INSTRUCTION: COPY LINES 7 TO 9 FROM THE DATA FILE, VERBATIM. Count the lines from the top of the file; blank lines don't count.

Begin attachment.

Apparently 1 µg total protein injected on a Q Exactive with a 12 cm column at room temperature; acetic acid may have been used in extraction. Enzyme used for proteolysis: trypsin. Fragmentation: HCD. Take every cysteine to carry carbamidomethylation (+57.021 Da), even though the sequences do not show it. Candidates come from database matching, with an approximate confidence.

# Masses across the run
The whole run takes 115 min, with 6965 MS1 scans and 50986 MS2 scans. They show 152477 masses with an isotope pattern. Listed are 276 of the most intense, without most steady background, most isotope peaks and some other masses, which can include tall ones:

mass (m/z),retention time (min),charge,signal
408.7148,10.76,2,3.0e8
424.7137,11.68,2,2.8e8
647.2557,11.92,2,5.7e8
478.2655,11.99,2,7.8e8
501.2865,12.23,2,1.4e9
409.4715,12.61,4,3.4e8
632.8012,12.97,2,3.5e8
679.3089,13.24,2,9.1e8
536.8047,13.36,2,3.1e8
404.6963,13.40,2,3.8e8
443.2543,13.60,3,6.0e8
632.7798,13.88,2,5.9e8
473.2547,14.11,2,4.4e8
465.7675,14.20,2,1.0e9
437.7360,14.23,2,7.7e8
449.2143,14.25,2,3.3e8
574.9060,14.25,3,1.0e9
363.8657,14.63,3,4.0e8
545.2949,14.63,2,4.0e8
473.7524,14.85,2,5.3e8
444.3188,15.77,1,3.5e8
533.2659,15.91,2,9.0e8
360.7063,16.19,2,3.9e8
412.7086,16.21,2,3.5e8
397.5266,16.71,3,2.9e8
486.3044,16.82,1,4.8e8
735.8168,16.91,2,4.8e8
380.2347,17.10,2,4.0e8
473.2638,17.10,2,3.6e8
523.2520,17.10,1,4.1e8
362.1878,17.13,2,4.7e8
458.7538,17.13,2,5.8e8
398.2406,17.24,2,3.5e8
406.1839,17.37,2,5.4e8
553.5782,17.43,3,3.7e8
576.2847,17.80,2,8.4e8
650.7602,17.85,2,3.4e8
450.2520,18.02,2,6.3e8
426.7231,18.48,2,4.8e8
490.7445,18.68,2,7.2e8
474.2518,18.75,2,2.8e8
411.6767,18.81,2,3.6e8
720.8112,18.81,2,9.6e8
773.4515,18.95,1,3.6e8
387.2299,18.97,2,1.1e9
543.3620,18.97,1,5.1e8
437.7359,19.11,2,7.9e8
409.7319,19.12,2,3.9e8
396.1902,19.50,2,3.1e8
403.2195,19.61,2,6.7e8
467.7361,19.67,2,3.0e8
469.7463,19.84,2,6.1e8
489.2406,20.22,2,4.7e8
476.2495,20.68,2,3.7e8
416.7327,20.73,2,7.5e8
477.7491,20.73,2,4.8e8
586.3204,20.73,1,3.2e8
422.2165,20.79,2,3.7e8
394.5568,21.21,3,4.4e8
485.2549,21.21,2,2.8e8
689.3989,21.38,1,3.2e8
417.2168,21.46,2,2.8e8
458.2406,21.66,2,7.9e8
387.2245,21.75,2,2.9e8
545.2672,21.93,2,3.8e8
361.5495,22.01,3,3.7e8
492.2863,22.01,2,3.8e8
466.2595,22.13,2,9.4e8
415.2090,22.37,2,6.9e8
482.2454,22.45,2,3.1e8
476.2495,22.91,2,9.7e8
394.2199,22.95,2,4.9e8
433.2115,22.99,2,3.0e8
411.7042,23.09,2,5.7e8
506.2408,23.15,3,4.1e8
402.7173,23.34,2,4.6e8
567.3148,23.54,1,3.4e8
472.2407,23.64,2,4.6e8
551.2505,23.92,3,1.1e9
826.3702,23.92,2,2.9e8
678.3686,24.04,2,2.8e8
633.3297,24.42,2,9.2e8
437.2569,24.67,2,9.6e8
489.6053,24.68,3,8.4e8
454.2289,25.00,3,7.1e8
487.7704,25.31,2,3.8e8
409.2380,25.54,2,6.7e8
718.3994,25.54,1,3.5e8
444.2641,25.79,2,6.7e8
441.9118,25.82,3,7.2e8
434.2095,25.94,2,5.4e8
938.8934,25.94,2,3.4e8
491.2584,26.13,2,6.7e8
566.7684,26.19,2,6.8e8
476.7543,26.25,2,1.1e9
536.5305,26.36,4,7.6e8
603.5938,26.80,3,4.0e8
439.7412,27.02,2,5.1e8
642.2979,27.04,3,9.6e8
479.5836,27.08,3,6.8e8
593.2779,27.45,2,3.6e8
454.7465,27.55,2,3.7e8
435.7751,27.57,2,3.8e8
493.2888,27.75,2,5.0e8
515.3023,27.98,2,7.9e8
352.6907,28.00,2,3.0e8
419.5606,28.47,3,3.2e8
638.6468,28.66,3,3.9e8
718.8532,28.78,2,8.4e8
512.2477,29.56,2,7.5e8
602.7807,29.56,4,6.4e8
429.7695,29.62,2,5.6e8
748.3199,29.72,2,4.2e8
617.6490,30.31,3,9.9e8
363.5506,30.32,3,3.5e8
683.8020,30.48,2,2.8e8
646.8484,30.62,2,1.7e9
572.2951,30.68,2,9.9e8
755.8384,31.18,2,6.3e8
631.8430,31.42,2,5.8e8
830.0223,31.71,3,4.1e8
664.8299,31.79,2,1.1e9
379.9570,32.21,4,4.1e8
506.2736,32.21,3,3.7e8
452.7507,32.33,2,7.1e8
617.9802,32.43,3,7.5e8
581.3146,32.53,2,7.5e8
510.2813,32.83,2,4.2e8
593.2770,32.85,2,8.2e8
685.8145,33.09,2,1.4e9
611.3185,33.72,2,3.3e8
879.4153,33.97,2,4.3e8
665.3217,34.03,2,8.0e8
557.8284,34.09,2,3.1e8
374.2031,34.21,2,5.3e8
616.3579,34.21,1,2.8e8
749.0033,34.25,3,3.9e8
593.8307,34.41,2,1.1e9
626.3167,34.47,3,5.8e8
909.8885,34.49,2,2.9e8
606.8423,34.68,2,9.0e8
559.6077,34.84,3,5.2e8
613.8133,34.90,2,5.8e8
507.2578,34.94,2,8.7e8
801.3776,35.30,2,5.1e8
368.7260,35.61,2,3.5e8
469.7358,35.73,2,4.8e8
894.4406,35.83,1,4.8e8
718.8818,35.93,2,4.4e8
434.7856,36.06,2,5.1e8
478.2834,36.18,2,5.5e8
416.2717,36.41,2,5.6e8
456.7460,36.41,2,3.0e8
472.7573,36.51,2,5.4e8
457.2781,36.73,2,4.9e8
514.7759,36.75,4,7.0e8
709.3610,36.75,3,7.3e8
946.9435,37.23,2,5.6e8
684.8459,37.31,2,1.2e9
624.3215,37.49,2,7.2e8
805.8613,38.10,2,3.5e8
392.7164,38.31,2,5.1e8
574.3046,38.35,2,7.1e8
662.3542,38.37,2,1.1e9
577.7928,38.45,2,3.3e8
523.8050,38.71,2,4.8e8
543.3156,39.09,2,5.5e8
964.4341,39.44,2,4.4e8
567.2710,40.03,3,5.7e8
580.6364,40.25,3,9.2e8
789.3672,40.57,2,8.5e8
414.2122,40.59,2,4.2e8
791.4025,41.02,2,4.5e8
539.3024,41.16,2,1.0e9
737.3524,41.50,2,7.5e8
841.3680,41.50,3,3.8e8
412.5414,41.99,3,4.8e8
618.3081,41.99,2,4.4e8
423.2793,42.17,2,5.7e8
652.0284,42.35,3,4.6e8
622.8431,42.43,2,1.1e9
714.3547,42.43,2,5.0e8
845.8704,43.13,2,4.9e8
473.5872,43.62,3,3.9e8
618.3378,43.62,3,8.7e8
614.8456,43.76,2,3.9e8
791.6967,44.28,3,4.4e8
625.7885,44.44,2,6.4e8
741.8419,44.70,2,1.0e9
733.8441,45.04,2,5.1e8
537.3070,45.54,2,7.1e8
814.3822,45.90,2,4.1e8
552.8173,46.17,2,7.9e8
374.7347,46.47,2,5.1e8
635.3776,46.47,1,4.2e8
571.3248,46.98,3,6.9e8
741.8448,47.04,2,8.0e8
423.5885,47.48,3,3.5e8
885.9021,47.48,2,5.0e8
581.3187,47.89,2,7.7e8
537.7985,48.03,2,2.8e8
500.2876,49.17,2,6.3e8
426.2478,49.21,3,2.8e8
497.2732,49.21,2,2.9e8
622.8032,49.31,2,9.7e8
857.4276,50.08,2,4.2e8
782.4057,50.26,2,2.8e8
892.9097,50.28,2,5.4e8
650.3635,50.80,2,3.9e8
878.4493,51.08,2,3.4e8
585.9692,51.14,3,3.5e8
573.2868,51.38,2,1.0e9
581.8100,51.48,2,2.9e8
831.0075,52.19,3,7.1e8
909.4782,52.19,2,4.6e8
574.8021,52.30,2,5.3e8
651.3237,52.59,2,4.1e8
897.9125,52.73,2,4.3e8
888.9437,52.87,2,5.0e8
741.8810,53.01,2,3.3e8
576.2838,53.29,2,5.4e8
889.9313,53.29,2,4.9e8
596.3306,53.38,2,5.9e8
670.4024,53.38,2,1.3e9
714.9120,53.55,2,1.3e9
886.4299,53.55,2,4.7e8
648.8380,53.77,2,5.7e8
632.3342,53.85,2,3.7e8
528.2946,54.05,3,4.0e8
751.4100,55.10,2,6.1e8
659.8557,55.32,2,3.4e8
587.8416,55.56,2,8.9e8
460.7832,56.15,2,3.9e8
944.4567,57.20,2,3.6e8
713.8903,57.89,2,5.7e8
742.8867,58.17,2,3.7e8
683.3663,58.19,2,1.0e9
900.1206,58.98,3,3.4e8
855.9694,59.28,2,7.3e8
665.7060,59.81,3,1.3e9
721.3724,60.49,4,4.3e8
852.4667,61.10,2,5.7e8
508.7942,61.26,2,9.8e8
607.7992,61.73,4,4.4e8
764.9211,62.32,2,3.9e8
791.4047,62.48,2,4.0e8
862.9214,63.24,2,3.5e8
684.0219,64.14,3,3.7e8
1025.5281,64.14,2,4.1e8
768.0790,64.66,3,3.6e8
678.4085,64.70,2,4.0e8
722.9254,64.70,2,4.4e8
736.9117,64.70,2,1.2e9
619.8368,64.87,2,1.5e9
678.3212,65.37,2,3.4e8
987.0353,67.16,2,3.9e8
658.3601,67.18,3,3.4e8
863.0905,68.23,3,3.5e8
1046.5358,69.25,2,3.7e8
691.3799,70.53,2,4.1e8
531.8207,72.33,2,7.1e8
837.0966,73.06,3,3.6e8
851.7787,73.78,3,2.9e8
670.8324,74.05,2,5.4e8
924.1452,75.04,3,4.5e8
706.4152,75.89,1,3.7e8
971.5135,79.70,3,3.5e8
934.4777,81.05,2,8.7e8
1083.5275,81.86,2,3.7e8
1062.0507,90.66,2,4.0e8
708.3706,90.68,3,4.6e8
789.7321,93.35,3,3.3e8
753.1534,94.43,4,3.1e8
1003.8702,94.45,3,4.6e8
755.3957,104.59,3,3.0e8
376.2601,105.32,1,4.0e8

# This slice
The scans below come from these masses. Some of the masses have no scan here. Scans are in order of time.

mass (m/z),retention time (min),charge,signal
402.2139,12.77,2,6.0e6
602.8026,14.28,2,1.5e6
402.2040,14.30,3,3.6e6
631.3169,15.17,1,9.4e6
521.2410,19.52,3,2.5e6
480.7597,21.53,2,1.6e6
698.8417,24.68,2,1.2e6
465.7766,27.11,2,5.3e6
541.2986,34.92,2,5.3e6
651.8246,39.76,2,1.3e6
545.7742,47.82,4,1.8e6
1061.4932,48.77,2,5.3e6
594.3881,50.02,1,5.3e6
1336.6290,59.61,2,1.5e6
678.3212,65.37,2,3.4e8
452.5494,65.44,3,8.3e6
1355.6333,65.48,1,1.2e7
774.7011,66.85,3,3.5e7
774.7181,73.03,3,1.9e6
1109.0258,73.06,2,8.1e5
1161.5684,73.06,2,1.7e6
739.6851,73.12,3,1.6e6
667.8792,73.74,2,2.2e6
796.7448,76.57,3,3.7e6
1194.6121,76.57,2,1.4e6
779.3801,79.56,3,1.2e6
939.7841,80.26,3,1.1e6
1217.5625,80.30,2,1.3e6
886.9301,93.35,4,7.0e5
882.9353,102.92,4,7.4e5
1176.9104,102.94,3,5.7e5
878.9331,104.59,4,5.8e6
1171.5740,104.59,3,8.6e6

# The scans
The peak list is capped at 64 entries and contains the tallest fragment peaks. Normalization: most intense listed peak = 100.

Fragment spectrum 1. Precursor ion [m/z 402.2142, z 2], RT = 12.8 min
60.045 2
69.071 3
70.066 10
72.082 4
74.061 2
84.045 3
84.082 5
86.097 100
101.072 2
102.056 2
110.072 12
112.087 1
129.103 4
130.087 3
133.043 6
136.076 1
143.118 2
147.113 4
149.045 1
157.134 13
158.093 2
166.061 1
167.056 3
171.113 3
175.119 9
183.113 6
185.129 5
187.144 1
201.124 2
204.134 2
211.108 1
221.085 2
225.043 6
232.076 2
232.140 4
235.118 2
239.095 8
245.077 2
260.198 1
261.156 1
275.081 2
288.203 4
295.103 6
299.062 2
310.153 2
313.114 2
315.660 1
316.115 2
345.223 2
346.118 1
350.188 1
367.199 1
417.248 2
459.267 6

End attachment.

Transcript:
647.2557,11.92,2,5.7e8
478.2655,11.99,2,7.8e8
501.2865,12.23,2,1.4e9